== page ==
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Anesth Analg. 2011 Nov;113(5):1129-42. doi: 10.1213/ANE.0b013e31822b8629. Epub 2011 Aug 4.

Review article: Dexmedetomidine in children: current knowledge and future applications.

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Department of Anesthesiology, Perioperative and Pain Medicine, Children's Hospital Boston and Harvard Medical School, 300 Longwood Avenue, Boston, MA 02115, USA.


More than 200 studies and reports have been published regarding the use of dexmedetomidine in infants and children. We reviewed the English literature to summarize the current state of knowledge of this drug in children for the practicing anesthesiologist. Dexmedetomidine is an effective sedative for infants and children that only minimally depresses the respiratory system while maintaining a patent airway. However, dexmedetomidine does depress the cardiovascular system. Specifically, bradycardia, hypotension, and hypertension occur to varying degrees depending on the age of the child. Hypertension is more prevalent when larger doses of dexmedetomidine are given to infants. Consistent with its 2-hour elimination half-life, recovery after dexmedetomidine may be protracted in comparison with other sedatives. Dexmedetomidine provides and augments analgesia and diminishes shivering as well as agitation postoperatively. The safety record of dexmedetomidine suggests that it can be used effectively and safely in children, with appropriate monitoring and interventions to manage cardiovascular sequelae.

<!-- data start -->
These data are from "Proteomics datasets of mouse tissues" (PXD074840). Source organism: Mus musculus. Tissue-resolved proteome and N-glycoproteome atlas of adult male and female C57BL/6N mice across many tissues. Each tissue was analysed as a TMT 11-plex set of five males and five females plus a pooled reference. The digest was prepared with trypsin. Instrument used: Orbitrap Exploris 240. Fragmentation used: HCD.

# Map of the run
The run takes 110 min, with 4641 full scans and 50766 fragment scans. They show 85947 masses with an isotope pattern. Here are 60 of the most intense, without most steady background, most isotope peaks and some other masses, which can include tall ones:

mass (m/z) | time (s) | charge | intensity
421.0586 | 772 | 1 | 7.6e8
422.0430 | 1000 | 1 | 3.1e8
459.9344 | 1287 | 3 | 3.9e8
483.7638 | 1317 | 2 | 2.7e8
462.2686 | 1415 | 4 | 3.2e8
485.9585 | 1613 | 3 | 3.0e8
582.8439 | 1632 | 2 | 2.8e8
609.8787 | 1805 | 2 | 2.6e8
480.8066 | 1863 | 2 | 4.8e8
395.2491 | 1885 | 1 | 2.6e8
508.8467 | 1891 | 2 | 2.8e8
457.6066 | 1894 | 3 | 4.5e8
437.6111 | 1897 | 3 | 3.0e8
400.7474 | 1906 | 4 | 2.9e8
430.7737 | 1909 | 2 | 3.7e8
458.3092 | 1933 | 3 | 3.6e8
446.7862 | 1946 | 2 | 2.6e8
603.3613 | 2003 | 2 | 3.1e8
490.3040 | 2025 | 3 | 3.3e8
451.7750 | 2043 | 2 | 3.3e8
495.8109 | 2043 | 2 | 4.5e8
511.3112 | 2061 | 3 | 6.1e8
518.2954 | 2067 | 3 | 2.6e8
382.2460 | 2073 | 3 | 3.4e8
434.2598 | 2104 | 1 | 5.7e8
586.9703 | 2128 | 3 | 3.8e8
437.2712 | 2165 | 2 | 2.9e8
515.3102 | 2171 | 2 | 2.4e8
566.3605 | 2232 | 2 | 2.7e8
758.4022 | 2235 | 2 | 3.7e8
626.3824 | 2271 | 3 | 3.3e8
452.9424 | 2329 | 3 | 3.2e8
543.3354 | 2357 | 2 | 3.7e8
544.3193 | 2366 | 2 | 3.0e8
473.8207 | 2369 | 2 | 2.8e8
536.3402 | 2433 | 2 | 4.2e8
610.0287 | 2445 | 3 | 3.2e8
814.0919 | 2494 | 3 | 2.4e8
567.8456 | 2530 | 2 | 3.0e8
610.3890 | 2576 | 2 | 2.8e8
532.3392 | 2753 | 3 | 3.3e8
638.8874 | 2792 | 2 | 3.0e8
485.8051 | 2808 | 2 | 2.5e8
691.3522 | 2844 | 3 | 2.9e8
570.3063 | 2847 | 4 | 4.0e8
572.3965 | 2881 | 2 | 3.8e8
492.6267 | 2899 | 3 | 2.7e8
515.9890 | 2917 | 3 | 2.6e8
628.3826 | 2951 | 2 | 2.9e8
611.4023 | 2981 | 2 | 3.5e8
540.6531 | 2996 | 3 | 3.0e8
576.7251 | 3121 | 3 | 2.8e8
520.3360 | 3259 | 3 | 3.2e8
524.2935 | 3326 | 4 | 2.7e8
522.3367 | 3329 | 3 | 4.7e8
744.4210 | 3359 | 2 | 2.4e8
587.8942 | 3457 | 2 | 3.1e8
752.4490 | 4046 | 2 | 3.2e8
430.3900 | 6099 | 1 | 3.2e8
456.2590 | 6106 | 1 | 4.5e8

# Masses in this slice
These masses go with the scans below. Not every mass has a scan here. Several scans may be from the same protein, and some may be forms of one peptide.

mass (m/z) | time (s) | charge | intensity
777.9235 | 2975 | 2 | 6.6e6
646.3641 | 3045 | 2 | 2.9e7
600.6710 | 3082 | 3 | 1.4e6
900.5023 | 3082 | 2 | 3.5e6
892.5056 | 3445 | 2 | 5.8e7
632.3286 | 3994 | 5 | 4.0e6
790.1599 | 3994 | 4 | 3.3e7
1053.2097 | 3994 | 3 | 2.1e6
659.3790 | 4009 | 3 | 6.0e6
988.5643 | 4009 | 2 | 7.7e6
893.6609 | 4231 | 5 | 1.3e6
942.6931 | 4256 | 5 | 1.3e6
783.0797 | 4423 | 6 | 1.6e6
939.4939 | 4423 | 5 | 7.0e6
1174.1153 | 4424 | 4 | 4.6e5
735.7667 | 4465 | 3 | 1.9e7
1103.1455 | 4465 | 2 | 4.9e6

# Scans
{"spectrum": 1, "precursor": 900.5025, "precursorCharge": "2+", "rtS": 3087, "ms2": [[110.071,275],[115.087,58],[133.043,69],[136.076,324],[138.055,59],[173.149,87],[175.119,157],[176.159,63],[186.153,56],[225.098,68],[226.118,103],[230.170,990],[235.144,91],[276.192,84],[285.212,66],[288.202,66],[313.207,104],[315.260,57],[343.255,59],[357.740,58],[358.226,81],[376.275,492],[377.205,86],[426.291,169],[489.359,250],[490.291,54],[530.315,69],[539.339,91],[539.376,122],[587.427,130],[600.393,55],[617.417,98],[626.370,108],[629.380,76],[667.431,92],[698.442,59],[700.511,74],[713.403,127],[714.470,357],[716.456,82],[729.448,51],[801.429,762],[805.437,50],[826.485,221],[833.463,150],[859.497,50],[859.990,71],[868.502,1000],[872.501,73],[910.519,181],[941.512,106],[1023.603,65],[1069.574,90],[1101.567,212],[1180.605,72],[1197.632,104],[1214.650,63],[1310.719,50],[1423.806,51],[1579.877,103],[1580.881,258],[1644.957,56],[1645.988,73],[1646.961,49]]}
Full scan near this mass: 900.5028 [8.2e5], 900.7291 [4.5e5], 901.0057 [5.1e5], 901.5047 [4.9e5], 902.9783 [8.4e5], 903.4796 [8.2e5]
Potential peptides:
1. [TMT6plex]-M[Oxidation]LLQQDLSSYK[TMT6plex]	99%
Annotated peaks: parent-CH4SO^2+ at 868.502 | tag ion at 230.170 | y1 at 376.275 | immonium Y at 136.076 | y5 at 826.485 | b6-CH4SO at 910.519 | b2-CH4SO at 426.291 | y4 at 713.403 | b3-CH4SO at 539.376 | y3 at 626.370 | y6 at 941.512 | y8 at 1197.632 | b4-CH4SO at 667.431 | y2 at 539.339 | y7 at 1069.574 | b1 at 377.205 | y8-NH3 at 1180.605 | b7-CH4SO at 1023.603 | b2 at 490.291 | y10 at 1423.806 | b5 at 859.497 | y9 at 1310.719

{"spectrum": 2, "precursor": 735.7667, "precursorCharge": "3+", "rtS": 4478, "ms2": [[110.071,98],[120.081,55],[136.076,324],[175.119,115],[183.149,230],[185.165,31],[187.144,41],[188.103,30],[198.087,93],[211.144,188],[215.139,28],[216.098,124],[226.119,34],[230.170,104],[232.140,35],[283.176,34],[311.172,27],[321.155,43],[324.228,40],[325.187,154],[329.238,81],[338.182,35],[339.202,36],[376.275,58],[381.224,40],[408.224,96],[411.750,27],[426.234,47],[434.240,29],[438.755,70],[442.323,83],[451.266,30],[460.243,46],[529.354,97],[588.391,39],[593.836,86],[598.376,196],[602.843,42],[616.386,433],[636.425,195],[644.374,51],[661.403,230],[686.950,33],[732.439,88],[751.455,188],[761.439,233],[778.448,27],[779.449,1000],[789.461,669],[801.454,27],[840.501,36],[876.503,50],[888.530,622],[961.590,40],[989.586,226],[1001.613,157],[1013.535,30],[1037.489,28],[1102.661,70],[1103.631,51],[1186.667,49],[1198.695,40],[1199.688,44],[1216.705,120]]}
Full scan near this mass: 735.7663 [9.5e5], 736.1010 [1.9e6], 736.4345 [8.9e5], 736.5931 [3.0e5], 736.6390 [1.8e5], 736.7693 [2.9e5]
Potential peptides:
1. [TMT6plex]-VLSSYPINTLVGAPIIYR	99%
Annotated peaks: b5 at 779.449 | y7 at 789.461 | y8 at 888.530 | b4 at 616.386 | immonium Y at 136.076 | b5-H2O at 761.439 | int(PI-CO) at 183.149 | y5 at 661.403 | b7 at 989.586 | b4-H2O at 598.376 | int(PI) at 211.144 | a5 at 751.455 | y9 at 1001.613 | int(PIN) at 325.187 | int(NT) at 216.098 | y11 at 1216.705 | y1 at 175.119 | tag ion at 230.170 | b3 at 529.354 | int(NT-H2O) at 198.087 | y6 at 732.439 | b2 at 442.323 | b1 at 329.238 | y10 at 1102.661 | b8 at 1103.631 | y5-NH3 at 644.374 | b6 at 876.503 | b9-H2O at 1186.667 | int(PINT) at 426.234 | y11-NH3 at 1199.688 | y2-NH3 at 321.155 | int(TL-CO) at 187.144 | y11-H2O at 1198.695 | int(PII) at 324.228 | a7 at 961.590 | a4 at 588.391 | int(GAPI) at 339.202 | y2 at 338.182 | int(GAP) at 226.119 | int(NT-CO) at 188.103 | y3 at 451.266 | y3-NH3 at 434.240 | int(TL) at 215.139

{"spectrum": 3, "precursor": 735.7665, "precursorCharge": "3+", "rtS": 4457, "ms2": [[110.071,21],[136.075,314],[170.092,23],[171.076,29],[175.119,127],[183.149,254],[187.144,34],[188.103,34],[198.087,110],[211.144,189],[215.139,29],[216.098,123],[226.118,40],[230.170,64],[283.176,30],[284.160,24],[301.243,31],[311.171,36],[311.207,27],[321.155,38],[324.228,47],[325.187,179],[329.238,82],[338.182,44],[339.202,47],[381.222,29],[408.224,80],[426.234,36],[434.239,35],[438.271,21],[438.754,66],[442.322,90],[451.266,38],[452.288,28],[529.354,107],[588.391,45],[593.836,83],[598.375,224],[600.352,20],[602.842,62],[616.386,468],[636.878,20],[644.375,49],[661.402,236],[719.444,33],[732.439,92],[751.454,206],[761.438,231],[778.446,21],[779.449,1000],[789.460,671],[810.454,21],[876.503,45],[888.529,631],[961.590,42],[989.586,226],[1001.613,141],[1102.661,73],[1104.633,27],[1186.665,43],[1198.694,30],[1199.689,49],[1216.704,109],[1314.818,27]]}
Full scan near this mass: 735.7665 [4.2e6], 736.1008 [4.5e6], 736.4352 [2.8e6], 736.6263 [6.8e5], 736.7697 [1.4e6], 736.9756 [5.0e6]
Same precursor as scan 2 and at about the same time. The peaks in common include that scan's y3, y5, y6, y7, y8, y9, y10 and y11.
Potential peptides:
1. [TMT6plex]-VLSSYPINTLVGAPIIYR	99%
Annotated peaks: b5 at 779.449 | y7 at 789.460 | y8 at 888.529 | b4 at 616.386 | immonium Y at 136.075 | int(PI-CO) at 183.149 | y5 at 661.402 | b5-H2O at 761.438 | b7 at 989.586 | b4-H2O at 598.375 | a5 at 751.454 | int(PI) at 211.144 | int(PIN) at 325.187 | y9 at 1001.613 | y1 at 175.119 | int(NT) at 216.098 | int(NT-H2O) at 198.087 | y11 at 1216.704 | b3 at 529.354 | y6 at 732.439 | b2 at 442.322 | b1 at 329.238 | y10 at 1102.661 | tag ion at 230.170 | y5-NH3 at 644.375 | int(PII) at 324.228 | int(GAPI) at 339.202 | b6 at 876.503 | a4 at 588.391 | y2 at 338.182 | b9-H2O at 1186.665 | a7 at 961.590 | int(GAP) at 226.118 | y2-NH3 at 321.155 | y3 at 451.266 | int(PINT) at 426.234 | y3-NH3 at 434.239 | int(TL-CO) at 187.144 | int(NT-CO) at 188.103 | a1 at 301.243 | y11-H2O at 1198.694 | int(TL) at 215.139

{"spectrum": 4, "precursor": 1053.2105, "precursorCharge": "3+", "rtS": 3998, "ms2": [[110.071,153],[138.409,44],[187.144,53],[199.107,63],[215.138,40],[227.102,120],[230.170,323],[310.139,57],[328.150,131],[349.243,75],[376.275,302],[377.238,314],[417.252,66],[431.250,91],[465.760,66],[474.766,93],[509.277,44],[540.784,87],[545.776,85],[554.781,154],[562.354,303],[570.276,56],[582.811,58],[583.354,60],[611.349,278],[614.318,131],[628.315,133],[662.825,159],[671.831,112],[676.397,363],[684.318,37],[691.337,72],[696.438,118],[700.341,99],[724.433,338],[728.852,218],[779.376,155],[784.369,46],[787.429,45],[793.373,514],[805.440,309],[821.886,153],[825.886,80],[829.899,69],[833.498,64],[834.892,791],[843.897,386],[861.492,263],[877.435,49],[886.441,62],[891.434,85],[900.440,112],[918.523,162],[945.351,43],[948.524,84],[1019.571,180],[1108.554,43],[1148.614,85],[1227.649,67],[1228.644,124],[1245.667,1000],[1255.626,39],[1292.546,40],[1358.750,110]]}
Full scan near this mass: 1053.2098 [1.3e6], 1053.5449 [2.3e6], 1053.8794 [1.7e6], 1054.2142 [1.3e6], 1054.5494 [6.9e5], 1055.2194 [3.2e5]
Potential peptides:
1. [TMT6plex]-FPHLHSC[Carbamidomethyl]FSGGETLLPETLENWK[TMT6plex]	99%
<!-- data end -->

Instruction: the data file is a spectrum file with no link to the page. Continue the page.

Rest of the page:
[Indexed for MEDLINE]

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